15 Killed in India Caused By Deadly Pesticide Found in Temple Food

According to the World Health Organization, swallowing just 120 milligrams of monocrotophos - the weight of about five grains of rice - can be fatal. More than 100 others were hospitalised after devotees consumed portions of tomato rice blessed at the Hindu temple in the southern Indian state of Karnataka.

The toxic pesticide that a UN agency asked India to ban a decade ago contaminated food that killed at least 15 people at a temple last week, police said on Tuesday.

Laboratory tests showed the presence of monocrotophos - a pesticide that attacks the nervous system - in food and vomit samples.

"We are trying to find out how the food got contaminated and not ruling out foul play. We have detained a few people and are inquiring further," said Chamrajnagar district police superintendent Dharmender Kumar Meena, without specifying the number of arrests.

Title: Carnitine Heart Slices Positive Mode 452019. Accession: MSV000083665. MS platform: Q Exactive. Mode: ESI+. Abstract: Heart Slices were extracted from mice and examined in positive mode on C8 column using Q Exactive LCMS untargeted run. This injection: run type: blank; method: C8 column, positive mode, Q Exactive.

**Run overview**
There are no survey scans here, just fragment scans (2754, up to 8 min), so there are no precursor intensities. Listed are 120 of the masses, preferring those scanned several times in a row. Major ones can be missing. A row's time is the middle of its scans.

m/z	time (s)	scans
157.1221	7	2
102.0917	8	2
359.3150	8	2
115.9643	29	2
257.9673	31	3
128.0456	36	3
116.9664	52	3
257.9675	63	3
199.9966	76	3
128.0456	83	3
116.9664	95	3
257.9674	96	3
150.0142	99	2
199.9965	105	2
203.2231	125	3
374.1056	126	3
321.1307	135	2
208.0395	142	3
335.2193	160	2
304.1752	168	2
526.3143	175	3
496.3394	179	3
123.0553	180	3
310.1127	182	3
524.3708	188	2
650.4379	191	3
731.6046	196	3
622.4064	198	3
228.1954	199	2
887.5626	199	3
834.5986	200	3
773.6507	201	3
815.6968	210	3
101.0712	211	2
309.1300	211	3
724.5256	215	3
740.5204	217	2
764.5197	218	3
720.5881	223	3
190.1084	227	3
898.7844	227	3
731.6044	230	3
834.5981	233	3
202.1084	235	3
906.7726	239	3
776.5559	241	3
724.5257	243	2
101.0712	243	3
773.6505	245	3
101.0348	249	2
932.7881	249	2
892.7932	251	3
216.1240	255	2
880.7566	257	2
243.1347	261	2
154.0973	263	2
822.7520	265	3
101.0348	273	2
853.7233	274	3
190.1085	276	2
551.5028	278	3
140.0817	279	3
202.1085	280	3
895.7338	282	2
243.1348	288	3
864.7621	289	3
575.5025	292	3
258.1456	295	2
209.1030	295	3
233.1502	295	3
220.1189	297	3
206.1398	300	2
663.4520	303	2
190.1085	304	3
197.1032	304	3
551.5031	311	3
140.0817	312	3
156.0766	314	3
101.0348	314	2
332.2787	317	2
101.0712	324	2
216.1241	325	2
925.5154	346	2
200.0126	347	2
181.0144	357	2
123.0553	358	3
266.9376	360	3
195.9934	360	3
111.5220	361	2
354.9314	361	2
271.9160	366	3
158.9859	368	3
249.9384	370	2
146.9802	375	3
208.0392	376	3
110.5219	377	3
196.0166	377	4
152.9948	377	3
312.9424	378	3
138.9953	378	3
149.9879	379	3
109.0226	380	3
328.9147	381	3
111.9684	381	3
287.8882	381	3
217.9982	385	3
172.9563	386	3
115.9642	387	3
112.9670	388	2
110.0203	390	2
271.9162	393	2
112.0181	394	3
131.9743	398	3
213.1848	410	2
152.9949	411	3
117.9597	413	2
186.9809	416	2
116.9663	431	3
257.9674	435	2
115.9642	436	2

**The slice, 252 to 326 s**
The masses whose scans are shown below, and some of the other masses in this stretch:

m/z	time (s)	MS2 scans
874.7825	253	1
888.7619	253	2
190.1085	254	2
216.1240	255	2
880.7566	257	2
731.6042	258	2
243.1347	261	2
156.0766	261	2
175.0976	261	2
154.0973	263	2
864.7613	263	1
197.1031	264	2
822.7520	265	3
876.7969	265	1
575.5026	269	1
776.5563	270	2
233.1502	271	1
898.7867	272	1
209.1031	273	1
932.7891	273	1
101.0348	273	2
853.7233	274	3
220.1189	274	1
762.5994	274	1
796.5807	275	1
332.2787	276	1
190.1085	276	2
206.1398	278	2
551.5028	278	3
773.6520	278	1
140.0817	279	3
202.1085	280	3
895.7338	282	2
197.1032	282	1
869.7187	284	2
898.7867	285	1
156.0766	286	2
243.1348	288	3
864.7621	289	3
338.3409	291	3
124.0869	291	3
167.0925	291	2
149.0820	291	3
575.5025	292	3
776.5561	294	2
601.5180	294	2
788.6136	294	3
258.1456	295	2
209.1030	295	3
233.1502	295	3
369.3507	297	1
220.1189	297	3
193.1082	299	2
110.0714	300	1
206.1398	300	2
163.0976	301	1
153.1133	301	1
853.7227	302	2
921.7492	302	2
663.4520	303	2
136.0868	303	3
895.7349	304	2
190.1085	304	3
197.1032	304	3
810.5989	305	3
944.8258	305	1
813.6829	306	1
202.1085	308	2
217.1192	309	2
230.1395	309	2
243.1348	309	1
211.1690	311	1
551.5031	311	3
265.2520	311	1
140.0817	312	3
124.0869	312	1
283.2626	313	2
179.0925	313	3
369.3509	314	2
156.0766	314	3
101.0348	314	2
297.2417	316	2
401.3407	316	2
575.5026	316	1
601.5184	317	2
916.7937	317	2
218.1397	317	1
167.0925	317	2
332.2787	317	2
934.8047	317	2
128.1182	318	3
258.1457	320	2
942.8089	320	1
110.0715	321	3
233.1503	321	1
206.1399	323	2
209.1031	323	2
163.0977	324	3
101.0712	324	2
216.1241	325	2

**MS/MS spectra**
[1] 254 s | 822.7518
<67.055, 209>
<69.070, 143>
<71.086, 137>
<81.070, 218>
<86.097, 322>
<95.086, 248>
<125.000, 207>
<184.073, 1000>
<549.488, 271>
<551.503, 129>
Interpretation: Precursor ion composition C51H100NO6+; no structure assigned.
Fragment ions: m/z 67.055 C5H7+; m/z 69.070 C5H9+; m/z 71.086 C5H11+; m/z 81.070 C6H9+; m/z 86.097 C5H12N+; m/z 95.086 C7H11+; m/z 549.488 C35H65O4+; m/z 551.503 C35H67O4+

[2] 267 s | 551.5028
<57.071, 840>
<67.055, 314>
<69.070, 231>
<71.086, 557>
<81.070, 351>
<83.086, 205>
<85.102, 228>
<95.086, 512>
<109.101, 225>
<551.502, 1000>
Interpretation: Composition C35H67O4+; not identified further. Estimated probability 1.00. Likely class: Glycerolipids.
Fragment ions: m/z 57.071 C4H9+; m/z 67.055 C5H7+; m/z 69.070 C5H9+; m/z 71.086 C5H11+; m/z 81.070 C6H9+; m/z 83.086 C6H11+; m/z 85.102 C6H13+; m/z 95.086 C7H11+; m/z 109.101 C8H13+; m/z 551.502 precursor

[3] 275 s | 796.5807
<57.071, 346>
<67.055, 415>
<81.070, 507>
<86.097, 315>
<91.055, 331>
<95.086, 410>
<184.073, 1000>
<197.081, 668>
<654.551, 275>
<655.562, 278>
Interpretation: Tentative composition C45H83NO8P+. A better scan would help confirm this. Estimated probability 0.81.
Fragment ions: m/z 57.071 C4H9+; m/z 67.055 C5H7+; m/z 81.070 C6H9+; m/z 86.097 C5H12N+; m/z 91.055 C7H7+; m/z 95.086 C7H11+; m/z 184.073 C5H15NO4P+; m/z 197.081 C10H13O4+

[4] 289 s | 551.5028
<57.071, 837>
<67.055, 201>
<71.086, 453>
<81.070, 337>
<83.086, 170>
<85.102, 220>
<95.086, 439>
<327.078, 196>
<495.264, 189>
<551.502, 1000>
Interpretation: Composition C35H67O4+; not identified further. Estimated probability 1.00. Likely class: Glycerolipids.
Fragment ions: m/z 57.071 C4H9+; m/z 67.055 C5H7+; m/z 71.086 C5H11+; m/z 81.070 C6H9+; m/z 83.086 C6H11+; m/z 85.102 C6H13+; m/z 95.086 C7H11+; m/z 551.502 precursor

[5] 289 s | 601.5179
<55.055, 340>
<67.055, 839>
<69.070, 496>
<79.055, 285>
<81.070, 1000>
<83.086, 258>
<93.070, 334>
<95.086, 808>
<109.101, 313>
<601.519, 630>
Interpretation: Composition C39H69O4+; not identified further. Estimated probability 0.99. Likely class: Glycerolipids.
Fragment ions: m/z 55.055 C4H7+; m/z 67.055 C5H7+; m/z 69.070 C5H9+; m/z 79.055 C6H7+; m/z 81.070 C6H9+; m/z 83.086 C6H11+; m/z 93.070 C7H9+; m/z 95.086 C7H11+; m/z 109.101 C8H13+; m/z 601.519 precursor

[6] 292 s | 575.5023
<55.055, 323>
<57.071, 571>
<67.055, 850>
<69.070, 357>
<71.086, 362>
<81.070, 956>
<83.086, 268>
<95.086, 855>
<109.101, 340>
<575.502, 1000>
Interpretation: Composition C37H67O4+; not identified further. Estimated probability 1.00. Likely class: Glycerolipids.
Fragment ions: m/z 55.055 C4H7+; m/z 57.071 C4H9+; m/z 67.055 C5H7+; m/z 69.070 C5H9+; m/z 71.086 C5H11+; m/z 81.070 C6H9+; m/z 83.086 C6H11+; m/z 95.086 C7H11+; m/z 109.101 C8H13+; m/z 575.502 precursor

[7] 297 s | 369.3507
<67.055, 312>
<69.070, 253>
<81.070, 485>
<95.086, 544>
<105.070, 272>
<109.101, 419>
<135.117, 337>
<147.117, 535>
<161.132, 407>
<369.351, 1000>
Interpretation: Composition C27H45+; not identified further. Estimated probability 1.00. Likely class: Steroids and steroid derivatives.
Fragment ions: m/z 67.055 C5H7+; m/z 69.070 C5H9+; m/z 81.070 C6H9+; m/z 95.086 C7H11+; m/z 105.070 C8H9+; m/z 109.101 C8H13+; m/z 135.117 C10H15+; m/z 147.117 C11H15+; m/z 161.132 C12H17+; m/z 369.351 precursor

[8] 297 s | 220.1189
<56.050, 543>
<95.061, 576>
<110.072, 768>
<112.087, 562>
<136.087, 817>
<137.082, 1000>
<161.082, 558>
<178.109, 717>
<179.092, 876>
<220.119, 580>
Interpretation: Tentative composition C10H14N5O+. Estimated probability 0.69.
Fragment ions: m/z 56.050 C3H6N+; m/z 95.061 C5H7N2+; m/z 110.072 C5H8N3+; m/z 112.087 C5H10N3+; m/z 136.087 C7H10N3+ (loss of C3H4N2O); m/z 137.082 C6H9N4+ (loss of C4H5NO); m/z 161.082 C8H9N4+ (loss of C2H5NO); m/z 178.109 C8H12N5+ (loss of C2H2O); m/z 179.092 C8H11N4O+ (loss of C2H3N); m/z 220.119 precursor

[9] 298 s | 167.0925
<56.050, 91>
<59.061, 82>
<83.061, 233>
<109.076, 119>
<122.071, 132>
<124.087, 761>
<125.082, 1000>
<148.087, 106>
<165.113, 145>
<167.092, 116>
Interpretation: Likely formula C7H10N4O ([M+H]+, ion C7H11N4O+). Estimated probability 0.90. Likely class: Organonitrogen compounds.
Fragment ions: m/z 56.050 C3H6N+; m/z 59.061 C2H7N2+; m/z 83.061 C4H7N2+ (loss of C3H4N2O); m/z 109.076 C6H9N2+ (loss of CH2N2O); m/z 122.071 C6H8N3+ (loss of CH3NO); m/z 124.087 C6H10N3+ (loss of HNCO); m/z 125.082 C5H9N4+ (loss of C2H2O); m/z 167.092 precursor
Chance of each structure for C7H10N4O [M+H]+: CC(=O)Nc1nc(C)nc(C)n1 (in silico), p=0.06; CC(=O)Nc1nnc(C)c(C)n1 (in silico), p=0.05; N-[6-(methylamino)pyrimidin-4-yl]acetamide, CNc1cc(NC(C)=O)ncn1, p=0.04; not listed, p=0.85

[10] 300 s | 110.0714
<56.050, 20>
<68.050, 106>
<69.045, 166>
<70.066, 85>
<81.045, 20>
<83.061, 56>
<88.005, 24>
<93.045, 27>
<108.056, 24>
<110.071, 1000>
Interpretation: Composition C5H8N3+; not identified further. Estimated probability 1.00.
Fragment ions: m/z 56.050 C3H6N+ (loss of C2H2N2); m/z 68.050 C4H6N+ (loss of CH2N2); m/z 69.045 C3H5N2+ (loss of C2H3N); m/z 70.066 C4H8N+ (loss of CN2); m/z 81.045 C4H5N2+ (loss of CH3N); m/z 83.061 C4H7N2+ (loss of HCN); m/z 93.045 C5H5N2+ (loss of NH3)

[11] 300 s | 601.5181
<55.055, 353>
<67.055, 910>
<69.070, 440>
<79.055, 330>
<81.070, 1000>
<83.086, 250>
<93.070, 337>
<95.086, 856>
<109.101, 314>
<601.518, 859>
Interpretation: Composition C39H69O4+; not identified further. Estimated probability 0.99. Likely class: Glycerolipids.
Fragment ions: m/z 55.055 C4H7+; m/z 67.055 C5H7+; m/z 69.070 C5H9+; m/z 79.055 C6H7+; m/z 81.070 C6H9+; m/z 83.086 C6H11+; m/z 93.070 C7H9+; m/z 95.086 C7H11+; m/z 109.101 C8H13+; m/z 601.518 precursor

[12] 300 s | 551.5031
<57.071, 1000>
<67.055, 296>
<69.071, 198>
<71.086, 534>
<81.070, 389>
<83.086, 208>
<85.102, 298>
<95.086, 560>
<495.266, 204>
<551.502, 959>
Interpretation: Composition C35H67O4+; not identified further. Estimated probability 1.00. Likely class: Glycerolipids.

The same pesticide was responsible for the death of 23 schoolchildren in the eastern state of Bihar in 2013, one of India's worst mass poisonings. That was caused by cooking oil kept in a container previously used to store monocrotophos.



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